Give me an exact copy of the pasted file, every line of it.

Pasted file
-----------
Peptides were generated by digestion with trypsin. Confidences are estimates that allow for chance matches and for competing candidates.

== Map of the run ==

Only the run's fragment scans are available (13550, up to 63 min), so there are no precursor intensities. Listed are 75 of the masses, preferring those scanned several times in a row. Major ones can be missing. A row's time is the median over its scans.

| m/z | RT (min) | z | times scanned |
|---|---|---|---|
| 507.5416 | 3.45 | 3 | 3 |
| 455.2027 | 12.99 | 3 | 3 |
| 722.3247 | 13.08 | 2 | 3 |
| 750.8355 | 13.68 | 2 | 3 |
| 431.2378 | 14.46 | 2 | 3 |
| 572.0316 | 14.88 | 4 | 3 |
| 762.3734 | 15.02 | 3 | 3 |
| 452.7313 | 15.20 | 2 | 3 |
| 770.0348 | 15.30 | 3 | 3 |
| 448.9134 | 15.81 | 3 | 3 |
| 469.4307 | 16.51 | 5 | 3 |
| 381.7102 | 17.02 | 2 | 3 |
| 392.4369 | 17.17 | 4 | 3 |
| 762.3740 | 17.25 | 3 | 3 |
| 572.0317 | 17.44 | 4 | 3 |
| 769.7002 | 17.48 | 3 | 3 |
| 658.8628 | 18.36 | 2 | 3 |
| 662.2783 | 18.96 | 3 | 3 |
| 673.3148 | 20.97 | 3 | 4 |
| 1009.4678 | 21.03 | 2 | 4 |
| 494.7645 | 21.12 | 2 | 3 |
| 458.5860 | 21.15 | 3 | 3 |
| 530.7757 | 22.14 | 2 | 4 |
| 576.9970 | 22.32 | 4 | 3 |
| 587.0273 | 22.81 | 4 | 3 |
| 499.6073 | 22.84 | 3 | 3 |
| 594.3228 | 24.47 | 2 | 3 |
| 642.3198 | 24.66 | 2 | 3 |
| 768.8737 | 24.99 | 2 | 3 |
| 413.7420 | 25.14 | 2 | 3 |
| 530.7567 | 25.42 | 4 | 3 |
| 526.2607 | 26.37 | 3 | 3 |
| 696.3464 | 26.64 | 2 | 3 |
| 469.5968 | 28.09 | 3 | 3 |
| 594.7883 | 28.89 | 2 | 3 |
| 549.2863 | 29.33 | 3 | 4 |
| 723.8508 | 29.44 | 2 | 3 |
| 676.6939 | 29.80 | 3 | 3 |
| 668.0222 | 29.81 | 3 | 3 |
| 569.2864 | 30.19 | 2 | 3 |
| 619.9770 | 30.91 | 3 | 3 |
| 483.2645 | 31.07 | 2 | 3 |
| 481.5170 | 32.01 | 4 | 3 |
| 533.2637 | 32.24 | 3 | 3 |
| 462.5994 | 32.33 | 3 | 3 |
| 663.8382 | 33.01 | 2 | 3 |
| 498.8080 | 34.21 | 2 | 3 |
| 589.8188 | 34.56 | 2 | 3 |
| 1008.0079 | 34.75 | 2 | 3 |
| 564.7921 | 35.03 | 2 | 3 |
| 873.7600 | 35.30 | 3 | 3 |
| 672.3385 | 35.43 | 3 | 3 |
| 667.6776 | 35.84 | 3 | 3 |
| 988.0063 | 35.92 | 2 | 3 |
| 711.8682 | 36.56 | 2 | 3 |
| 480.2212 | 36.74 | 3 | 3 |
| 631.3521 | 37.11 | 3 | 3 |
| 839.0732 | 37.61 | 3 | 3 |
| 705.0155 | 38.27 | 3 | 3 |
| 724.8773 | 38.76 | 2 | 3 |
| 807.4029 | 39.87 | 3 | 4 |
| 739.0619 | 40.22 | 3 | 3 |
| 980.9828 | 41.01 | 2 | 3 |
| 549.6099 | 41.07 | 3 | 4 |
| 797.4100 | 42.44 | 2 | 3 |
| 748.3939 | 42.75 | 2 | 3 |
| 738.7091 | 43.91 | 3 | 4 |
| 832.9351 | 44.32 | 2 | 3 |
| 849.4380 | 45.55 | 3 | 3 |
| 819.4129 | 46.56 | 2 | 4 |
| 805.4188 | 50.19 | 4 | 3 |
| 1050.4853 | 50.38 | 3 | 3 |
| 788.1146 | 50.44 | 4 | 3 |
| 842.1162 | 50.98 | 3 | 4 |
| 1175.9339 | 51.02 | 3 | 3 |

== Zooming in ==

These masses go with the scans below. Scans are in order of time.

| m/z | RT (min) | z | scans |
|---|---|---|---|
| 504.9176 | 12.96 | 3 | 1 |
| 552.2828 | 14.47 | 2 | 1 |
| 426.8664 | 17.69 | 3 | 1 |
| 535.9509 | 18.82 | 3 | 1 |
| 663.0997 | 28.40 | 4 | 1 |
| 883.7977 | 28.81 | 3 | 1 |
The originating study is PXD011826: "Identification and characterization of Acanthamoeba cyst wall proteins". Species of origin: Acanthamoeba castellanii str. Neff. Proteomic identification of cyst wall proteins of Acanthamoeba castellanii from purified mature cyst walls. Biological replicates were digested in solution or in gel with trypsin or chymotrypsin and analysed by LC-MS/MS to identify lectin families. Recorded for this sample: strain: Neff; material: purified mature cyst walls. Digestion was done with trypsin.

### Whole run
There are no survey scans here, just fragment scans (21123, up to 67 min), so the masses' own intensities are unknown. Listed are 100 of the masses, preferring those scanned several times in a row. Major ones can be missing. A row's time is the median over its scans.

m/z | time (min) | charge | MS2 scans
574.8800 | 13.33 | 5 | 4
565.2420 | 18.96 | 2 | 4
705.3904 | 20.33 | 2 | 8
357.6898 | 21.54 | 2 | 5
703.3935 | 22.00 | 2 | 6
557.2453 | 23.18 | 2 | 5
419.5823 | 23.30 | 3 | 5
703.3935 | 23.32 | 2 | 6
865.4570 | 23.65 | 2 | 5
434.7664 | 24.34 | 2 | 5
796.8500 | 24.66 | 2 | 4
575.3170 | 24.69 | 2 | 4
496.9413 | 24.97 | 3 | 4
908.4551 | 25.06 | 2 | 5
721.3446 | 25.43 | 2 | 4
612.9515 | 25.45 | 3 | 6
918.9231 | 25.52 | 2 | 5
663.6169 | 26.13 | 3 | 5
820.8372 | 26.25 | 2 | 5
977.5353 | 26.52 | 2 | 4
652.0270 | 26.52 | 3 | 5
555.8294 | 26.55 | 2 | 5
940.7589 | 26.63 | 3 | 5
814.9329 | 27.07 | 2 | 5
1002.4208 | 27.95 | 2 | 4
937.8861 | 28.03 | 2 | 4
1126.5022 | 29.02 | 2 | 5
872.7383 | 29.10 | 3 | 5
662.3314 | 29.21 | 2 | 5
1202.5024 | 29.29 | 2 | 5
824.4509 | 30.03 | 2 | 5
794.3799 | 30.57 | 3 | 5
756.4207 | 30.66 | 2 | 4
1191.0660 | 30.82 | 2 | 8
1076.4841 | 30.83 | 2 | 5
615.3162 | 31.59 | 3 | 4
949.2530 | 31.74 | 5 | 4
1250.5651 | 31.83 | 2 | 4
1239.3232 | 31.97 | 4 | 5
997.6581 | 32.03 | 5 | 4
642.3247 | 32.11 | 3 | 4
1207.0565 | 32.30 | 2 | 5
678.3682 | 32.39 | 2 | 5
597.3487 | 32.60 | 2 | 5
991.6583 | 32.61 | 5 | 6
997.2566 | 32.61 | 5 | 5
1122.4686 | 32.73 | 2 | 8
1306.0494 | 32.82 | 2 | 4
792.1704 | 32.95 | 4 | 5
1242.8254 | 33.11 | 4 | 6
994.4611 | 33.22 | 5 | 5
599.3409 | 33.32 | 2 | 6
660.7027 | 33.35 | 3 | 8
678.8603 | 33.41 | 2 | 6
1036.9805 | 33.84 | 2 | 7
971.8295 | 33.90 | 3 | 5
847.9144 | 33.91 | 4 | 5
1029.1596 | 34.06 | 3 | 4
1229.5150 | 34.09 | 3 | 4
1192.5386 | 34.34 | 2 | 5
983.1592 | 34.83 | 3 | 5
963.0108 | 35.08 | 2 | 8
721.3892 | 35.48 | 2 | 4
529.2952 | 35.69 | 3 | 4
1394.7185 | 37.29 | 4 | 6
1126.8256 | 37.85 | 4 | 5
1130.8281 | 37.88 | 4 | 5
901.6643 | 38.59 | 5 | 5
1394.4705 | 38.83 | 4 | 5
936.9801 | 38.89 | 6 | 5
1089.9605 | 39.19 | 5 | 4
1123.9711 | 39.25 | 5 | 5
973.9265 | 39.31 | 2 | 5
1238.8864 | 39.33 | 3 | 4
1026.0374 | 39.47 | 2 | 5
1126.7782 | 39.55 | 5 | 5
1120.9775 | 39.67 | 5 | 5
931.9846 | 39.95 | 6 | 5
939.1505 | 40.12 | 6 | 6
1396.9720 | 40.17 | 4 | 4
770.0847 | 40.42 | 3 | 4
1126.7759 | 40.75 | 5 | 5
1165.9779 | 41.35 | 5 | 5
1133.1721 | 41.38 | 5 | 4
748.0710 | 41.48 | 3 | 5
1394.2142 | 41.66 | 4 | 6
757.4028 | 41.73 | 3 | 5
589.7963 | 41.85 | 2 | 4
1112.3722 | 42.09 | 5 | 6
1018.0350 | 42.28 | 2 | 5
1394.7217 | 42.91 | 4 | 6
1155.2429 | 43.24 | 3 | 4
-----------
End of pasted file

Peptides were generated by digestion with trypsin. Confidences are estimates that allow for chance matches and for competing candidates.

== Map of the run ==

Only the run's fragment scans are available (13550, up to 63 min), so there are no precursor intensities. Listed are 75 of the masses, preferring those scanned several times in a row. Major ones can be missing. A row's time is the median over its scans.

| m/z | RT (min) | z | times scanned |
|---|---|---|---|
| 507.5416 | 3.45 | 3 | 3 |
| 455.2027 | 12.99 | 3 | 3 |
| 722.3247 | 13.08 | 2 | 3 |
| 750.8355 | 13.68 | 2 | 3 |
| 431.2378 | 14.46 | 2 | 3 |
| 572.0316 | 14.88 | 4 | 3 |
| 762.3734 | 15.02 | 3 | 3 |
| 452.7313 | 15.20 | 2 | 3 |
| 770.0348 | 15.30 | 3 | 3 |
| 448.9134 | 15.81 | 3 | 3 |
| 469.4307 | 16.51 | 5 | 3 |
| 381.7102 | 17.02 | 2 | 3 |
| 392.4369 | 17.17 | 4 | 3 |
| 762.3740 | 17.25 | 3 | 3 |
| 572.0317 | 17.44 | 4 | 3 |
| 769.7002 | 17.48 | 3 | 3 |
| 658.8628 | 18.36 | 2 | 3 |
| 662.2783 | 18.96 | 3 | 3 |
| 673.3148 | 20.97 | 3 | 4 |
| 1009.4678 | 21.03 | 2 | 4 |
| 494.7645 | 21.12 | 2 | 3 |
| 458.5860 | 21.15 | 3 | 3 |
| 530.7757 | 22.14 | 2 | 4 |
| 576.9970 | 22.32 | 4 | 3 |
| 587.0273 | 22.81 | 4 | 3 |
| 499.6073 | 22.84 | 3 | 3 |
| 594.3228 | 24.47 | 2 | 3 |
| 642.3198 | 24.66 | 2 | 3 |
| 768.8737 | 24.99 | 2 | 3 |
| 413.7420 | 25.14 | 2 | 3 |
| 530.7567 | 25.42 | 4 | 3 |
| 526.2607 | 26.37 | 3 | 3 |
| 696.3464 | 26.64 | 2 | 3 |
| 469.5968 | 28.09 | 3 | 3 |
| 594.7883 | 28.89 | 2 | 3 |
| 549.2863 | 29.33 | 3 | 4 |
| 723.8508 | 29.44 | 2 | 3 |
| 676.6939 | 29.80 | 3 | 3 |
| 668.0222 | 29.81 | 3 | 3 |
| 569.2864 | 30.19 | 2 | 3 |
| 619.9770 | 30.91 | 3 | 3 |
| 483.2645 | 31.07 | 2 | 3 |
| 481.5170 | 32.01 | 4 | 3 |
| 533.2637 | 32.24 | 3 | 3 |
| 462.5994 | 32.33 | 3 | 3 |
| 663.8382 | 33.01 | 2 | 3 |
| 498.8080 | 34.21 | 2 | 3 |
| 589.8188 | 34.56 | 2 | 3 |
| 1008.0079 | 34.75 | 2 | 3 |
| 564.7921 | 35.03 | 2 | 3 |
| 873.7600 | 35.30 | 3 | 3 |
| 672.3385 | 35.43 | 3 | 3 |
| 667.6776 | 35.84 | 3 | 3 |
| 988.0063 | 35.92 | 2 | 3 |
| 711.8682 | 36.56 | 2 | 3 |
| 480.2212 | 36.74 | 3 | 3 |
| 631.3521 | 37.11 | 3 | 3 |
| 839.0732 | 37.61 | 3 | 3 |
| 705.0155 | 38.27 | 3 | 3 |
| 724.8773 | 38.76 | 2 | 3 |
| 807.4029 | 39.87 | 3 | 4 |
| 739.0619 | 40.22 | 3 | 3 |
| 980.9828 | 41.01 | 2 | 3 |
| 549.6099 | 41.07 | 3 | 4 |
| 797.4100 | 42.44 | 2 | 3 |
| 748.3939 | 42.75 | 2 | 3 |
| 738.7091 | 43.91 | 3 | 4 |
| 832.9351 | 44.32 | 2 | 3 |
| 849.4380 | 45.55 | 3 | 3 |
| 819.4129 | 46.56 | 2 | 4 |
| 805.4188 | 50.19 | 4 | 3 |
| 1050.4853 | 50.38 | 3 | 3 |
| 788.1146 | 50.44 | 4 | 3 |
| 842.1162 | 50.98 | 3 | 4 |
| 1175.9339 | 51.02 | 3 | 3 |

== Zooming in ==

These masses go with the scans below. Scans are in order of time.

| m/z | RT (min) | z | scans |
|---|---|---|---|
| 504.9176 | 12.96 | 3 | 1 |
| 552.2828 | 14.47 | 2 | 1 |
| 426.8664 | 17.69 | 3 | 1 |
| 535.9509 | 18.82 | 3 | 1 |
| 663.0997 | 28.40 | 4 | 1 |
| 883.7977 | 28.81 | 3 | 1 |
The originating study is PXD011826: "Identification and characterization of Acanthamoeba cyst wall proteins". Species of origin: Acanthamoeba castellanii str. Neff. Proteomic identification of cyst wall proteins of Acanthamoeba castellanii from purified mature cyst walls. Biological replicates were digested in solution or in gel with trypsin or chymotrypsin and analysed by LC-MS/MS to identify lectin families. Recorded for this sample: strain: Neff; material: purified mature cyst walls. Digestion was done with trypsin.

### Whole run
There are no survey scans here, just fragment scans (21123, up to 67 min), so the masses' own intensities are unknown. Listed are 100 of the masses, preferring those scanned several times in a row. Major ones can be missing. A row's time is the median over its scans.

m/z | time (min) | charge | MS2 scans
574.8800 | 13.33 | 5 | 4
565.2420 | 18.96 | 2 | 4
705.3904 | 20.33 | 2 | 8
357.6898 | 21.54 | 2 | 5
703.3935 | 22.00 | 2 | 6
557.2453 | 23.18 | 2 | 5
419.5823 | 23.30 | 3 | 5
703.3935 | 23.32 | 2 | 6
865.4570 | 23.65 | 2 | 5
434.7664 | 24.34 | 2 | 5
796.8500 | 24.66 | 2 | 4
575.3170 | 24.69 | 2 | 4
496.9413 | 24.97 | 3 | 4
908.4551 | 25.06 | 2 | 5
721.3446 | 25.43 | 2 | 4
612.9515 | 25.45 | 3 | 6
918.9231 | 25.52 | 2 | 5
663.6169 | 26.13 | 3 | 5
820.8372 | 26.25 | 2 | 5
977.5353 | 26.52 | 2 | 4
652.0270 | 26.52 | 3 | 5
555.8294 | 26.55 | 2 | 5
940.7589 | 26.63 | 3 | 5
814.9329 | 27.07 | 2 | 5
1002.4208 | 27.95 | 2 | 4
937.8861 | 28.03 | 2 | 4
1126.5022 | 29.02 | 2 | 5
872.7383 | 29.10 | 3 | 5
662.3314 | 29.21 | 2 | 5
1202.5024 | 29.29 | 2 | 5
824.4509 | 30.03 | 2 | 5
794.3799 | 30.57 | 3 | 5
756.4207 | 30.66 | 2 | 4
1191.0660 | 30.82 | 2 | 8
1076.4841 | 30.83 | 2 | 5
615.3162 | 31.59 | 3 | 4
949.2530 | 31.74 | 5 | 4
1250.5651 | 31.83 | 2 | 4
1239.3232 | 31.97 | 4 | 5
997.6581 | 32.03 | 5 | 4
642.3247 | 32.11 | 3 | 4
1207.0565 | 32.30 | 2 | 5
678.3682 | 32.39 | 2 | 5
597.3487 | 32.60 | 2 | 5
991.6583 | 32.61 | 5 | 6
997.2566 | 32.61 | 5 | 5
1122.4686 | 32.73 | 2 | 8
1306.0494 | 32.82 | 2 | 4
792.1704 | 32.95 | 4 | 5
1242.8254 | 33.11 | 4 | 6
994.4611 | 33.22 | 5 | 5
599.3409 | 33.32 | 2 | 6
660.7027 | 33.35 | 3 | 8
678.8603 | 33.41 | 2 | 6
1036.9805 | 33.84 | 2 | 7
971.8295 | 33.90 | 3 | 5
847.9144 | 33.91 | 4 | 5
1029.1596 | 34.06 | 3 | 4
1229.5150 | 34.09 | 3 | 4
1192.5386 | 34.34 | 2 | 5
983.1592 | 34.83 | 3 | 5
963.0108 | 35.08 | 2 | 8
721.3892 | 35.48 | 2 | 4
529.2952 | 35.69 | 3 | 4
1394.7185 | 37.29 | 4 | 6
1126.8256 | 37.85 | 4 | 5
1130.8281 | 37.88 | 4 | 5
901.6643 | 38.59 | 5 | 5
1394.4705 | 38.83 | 4 | 5
936.9801 | 38.89 | 6 | 5
1089.9605 | 39.19 | 5 | 4
1123.9711 | 39.25 | 5 | 5
973.9265 | 39.31 | 2 | 5
1238.8864 | 39.33 | 3 | 4
1026.0374 | 39.47 | 2 | 5
1126.7782 | 39.55 | 5 | 5
1120.9775 | 39.67 | 5 | 5
931.9846 | 39.95 | 6 | 5
939.1505 | 40.12 | 6 | 6
1396.9720 | 40.17 | 4 | 4
770.0847 | 40.42 | 3 | 4
1126.7759 | 40.75 | 5 | 5
1165.9779 | 41.35 | 5 | 5
1133.1721 | 41.38 | 5 | 4
748.0710 | 41.48 | 3 | 5
1394.2142 | 41.66 | 4 | 6
757.4028 | 41.73 | 3 | 5
589.7963 | 41.85 | 2 | 4
1112.3722 | 42.09 | 5 | 6
1018.0350 | 42.28 | 2 | 5
1394.7217 | 42.91 | 4 | 6
1155.2429 | 43.24 | 3 | 4